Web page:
Henry Goodman has received near universal acclaim for his portrayal of Belgian detective Hercule Poirot in Agatha Christie's Murder on the Orient Express that opened in Chichester last week. Describing the Belgian sleuth as “a cop with a conscience, a detective with dignity”, earlier this month Goodman took a break from his hectic rehearsal schedule to speak with me about the production.
Henry Goodman returns to the Chichester stage this month, leading the cast on a newly-written version of Agatha Christie’s Murder on the Orient Express. One of the crime-writer’s classic yarns, the story has been committed to screen numerous times. Now, for the first time, in Ken Ludwig’s adaptation, the murder mystery is to be performed live on stage, with Goodman waxing up his moustache to step into the role of famed detective Hercule Poirot.
“What is so exciting about the challenge of this story is Poirot. We all know I’m standing on the shoulders of giants – Kenneth Branagh, David Suchet, Peter Ustinov, John Malkovich, Albert Finney and Alfred Molina have all played him on screen – but lockdown gave me the time to read quite a lot of the novels and look at all the films. I didn’t do this to nick ideas, although there might be the odd thing that inspired me, but to soak myself up in Poirot and try to understand why he is so important to people. Why did Christie fall in love with him? I see Poirot as a figure of hope and this adaptation enhances that. I’m in my 70s, so it’s an older man who is saying: ‘This was the case that really was unique in my life. Come back and have a look at it with me.’
“Why is Poirot so refreshing, and why is he able to say things about the British that the British can’t say about themselves? It’s not just that he’s got an odd walk, or that he’s slightly eccentric in his speech, or that he is a foreigner out of place amongst all these people because in this story there are a lot of foreigners all trapped on a train who are from Russia, Sweden and Hungary. No, the interesting, exotic thing is it that this blend of cultures makes him act differently to how he does when he is with the English. Ludwig has been very clever about keeping alive the whodunnit and the questioning, but also in allowing me to observe different nationalities and different presumed attitudes. He’s not just a cop with a conscience, he is a man with a moral strength, and that’s why this case is so important to him as he invites the audience to go back and explore it with him.”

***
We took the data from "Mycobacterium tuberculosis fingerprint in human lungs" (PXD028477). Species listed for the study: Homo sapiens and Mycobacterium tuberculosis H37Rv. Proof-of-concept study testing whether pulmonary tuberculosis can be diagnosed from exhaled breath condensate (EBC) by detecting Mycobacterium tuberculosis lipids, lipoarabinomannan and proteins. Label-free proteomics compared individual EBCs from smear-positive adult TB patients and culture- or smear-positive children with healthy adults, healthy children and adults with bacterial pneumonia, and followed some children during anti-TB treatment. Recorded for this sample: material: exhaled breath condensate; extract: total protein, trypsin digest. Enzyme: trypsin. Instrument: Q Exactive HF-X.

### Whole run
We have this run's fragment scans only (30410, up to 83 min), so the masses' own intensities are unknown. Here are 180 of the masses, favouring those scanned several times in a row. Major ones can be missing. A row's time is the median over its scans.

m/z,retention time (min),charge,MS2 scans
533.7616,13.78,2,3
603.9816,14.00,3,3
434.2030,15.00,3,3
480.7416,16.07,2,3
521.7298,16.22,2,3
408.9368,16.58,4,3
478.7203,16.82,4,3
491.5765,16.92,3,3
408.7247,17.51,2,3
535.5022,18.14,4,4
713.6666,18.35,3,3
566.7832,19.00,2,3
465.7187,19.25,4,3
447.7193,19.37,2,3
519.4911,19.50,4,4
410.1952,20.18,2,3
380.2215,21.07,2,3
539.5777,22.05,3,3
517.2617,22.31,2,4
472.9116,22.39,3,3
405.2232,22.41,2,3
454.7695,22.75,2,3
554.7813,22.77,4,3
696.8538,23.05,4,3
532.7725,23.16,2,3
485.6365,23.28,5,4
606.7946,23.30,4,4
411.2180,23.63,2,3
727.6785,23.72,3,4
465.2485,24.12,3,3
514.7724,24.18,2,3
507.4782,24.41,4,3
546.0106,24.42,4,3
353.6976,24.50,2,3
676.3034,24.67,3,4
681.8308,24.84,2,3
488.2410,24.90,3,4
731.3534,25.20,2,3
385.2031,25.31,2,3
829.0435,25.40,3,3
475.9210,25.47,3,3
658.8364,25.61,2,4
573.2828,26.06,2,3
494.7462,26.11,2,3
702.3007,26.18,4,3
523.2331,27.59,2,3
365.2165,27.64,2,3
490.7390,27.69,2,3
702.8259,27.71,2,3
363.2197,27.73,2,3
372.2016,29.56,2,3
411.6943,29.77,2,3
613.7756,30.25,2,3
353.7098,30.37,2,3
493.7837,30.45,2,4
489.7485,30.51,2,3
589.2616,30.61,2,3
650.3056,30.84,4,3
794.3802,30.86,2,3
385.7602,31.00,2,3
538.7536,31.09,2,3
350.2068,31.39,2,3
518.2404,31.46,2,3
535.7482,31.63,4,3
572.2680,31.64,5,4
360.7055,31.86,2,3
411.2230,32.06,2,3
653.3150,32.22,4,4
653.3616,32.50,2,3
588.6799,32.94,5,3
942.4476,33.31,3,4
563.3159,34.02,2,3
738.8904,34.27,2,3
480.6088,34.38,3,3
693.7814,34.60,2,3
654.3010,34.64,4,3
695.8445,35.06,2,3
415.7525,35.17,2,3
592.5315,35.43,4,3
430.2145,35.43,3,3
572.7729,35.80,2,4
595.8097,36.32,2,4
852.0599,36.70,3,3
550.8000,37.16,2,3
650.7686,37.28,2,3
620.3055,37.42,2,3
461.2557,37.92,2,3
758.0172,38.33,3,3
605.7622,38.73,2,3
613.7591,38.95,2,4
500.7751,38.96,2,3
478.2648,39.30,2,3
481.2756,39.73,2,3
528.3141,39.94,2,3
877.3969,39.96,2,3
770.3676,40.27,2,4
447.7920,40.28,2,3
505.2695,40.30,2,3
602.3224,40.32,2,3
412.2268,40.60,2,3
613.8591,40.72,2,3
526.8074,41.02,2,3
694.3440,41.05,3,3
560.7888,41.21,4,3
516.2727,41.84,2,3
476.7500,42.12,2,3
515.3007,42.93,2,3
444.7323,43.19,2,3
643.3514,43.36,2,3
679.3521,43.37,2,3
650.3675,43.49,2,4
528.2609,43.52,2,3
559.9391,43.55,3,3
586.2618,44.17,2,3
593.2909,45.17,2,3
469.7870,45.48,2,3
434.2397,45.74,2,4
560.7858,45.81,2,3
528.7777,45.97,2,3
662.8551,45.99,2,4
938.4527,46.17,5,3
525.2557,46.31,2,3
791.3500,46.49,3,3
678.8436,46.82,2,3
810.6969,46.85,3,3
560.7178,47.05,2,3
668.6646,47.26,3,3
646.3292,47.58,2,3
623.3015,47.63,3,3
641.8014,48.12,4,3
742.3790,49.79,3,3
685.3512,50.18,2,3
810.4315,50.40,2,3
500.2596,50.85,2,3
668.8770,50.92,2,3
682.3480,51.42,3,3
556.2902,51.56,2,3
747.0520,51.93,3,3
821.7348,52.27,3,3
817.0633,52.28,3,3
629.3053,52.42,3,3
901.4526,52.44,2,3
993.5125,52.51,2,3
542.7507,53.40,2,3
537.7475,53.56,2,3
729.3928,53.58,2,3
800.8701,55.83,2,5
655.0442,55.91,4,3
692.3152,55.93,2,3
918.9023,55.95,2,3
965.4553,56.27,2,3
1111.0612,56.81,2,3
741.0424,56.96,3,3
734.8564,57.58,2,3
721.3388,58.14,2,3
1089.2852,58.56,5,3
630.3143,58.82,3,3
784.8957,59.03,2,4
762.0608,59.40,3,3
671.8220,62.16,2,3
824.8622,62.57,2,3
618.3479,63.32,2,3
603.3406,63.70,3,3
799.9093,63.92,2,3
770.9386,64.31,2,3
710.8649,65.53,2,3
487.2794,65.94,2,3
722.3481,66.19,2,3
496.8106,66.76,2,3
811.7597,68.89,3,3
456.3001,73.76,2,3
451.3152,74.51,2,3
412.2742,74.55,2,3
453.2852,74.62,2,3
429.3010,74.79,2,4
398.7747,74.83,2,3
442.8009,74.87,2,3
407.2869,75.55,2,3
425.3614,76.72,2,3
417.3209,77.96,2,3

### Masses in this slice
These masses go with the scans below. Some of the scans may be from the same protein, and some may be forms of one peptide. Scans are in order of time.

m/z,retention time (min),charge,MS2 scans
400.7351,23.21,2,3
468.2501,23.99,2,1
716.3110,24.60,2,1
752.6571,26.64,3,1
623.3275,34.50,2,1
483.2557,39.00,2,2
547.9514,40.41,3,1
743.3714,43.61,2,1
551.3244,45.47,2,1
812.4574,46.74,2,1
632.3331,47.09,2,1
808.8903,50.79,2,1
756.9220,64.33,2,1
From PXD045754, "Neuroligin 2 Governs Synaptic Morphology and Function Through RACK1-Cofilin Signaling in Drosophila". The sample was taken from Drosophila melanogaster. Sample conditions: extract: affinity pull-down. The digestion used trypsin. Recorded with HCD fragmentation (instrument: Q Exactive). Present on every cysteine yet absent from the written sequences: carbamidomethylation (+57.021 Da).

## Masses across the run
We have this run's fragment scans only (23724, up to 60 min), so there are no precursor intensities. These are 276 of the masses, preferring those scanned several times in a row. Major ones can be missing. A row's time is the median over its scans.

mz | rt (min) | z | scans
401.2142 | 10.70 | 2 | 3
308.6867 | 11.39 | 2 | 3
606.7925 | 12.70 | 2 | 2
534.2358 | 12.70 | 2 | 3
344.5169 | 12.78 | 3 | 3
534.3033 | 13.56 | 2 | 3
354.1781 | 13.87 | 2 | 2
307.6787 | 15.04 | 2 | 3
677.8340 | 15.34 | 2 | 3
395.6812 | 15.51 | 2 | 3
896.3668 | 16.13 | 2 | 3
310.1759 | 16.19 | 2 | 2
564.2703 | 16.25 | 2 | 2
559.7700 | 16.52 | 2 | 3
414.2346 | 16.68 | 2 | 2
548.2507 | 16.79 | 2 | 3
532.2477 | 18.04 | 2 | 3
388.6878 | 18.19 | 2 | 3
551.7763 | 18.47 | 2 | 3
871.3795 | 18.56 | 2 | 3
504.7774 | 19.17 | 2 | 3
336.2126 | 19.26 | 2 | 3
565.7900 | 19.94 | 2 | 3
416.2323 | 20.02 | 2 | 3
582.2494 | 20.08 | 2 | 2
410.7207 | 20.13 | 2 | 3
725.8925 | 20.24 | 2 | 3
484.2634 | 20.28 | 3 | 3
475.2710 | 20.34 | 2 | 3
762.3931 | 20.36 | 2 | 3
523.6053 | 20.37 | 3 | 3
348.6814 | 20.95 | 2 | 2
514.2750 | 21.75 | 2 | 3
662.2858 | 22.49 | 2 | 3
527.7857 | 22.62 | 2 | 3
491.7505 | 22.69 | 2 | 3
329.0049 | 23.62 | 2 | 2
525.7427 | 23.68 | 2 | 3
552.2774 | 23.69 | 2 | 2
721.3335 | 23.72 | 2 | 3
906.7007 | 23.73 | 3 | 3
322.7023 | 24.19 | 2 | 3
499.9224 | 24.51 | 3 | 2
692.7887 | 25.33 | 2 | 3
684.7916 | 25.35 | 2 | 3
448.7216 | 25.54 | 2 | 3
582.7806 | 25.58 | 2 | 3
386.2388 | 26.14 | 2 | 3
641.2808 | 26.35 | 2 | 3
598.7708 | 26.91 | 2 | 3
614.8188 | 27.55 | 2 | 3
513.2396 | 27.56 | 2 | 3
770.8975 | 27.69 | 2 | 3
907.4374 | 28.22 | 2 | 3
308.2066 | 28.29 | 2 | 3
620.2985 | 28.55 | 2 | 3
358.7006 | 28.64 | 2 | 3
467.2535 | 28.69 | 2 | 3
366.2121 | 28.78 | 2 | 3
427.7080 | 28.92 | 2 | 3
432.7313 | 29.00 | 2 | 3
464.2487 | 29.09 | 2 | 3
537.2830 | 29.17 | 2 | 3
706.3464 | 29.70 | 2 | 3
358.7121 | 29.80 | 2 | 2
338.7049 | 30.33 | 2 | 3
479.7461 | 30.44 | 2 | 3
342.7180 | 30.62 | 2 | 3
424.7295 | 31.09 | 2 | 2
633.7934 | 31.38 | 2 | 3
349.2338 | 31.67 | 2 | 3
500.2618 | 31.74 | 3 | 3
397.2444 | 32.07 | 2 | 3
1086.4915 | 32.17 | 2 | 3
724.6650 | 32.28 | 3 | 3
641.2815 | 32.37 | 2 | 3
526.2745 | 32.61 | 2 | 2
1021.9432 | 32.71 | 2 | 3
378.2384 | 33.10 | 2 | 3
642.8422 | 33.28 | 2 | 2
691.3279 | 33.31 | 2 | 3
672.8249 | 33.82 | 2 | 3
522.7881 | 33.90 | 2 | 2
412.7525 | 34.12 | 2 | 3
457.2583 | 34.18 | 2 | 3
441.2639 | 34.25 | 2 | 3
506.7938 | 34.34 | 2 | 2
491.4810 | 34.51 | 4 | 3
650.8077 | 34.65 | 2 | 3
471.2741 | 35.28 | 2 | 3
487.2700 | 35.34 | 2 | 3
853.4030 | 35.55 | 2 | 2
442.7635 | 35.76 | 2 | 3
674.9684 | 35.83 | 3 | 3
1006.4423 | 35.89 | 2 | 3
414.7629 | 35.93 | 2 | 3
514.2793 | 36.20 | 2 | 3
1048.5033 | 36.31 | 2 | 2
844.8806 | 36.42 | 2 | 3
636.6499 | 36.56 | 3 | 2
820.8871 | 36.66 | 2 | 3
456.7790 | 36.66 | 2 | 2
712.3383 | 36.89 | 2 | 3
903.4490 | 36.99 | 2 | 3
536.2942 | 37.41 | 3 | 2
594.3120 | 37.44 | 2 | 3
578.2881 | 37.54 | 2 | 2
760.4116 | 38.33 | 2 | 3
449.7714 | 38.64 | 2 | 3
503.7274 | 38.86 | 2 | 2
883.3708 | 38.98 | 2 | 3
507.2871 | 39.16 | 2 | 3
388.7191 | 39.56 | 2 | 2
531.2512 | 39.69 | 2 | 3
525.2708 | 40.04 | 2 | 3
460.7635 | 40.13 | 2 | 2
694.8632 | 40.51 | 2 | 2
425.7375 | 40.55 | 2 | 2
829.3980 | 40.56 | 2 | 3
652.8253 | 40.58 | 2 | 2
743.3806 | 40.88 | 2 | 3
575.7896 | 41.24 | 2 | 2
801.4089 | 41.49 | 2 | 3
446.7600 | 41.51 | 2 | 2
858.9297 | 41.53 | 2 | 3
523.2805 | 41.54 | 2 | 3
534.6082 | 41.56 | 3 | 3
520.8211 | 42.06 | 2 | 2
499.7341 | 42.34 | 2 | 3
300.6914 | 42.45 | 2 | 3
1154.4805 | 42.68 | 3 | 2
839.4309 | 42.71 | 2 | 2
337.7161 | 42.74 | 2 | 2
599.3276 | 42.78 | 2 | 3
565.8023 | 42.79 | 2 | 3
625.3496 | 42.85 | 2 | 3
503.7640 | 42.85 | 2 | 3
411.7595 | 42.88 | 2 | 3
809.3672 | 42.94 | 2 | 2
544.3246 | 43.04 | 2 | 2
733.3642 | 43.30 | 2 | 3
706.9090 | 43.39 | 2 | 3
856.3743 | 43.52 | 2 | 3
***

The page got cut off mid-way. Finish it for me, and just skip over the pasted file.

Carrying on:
Previous Poirots have all been on film or TV where the camera can be close-up on every hair on his moustache. Here, we are in a 1300-seat auditorium, which Goodman last appeared at in 2010 when he played the role of Sir Humphrey Appleby in Yes, Prime Minister. “Live performance doesn’t necessarily mean melodrama, because it’s a wonderfully powerful and intimate space, but it’s theatre not film,” says Henry. “That means not ‘bigness’, but a different type of laser-focus on certain things that a camera can cheat on. The camera can suggest a little shot through a window or a lingering dolly shot or all sorts of things, but we have to make it happen in a different way.”
Speaking about the historical context of the story, Goodman continued: “I am very conscious that it’s set in the 1930s just after the Nazi rise of 1933. Although it’s a murder mystery, and Ken’s been very strong on the thriller element of working out what happens when and where, there are certain social attitudes built into Christie in her time. Some of these tend towards the colonial and imperialist. However, these people are trapped on a train in the ‘30s. I don’t want to give anything away, but towards the end of the play they are revealed to be acting in a particular light of current events. There are the attitudes of the thirties: of nobility, royalty, a Russian princess, an American actress. These are the characters in the novel, so they’re nothing new, but we have intensified the contrast between them, creating a strong insight into the attitudes of the time, which speak to us now because here we are with Russia invading Ukraine. In the ‘30s that’s exactly what was going on – an invasion of Europe.”
In 1997 Goodman brought Broadway’s Billy Flynn to London in Kander and Ebb’s Chicago. I ask if there are any parallels between playing a ruthless criminal defence lawyer and an investigating detective?
“I’ve played a lot of manipulative nasty people, but the reason these roles are so interesting to play, and why people enjoy reading criminal novels and dealing with dark stuff, is that there’s something charismatic about them. Flynn is manipulative, while Poirot discovers other people’s manipulation, and that is a joy to play. Poirot is passionate about his moral certitude in a world that is in danger.”
Goodman grew up in the East End and worked a pitch selling watches on Petticoat Lane. He landed his first role in 1960 in a film called Conspiracy of Hearts. He was 10. “The film was about little kids being rescued from a concentration camp by nuns. My picture was in Woman’s Weekly – the first image of myself on film was standing behind barbed wire as a little boy in a concentration camp. These things go very deep.
This interview was first published in the Jewish News
Photos of Henry Goodman by Johan Persson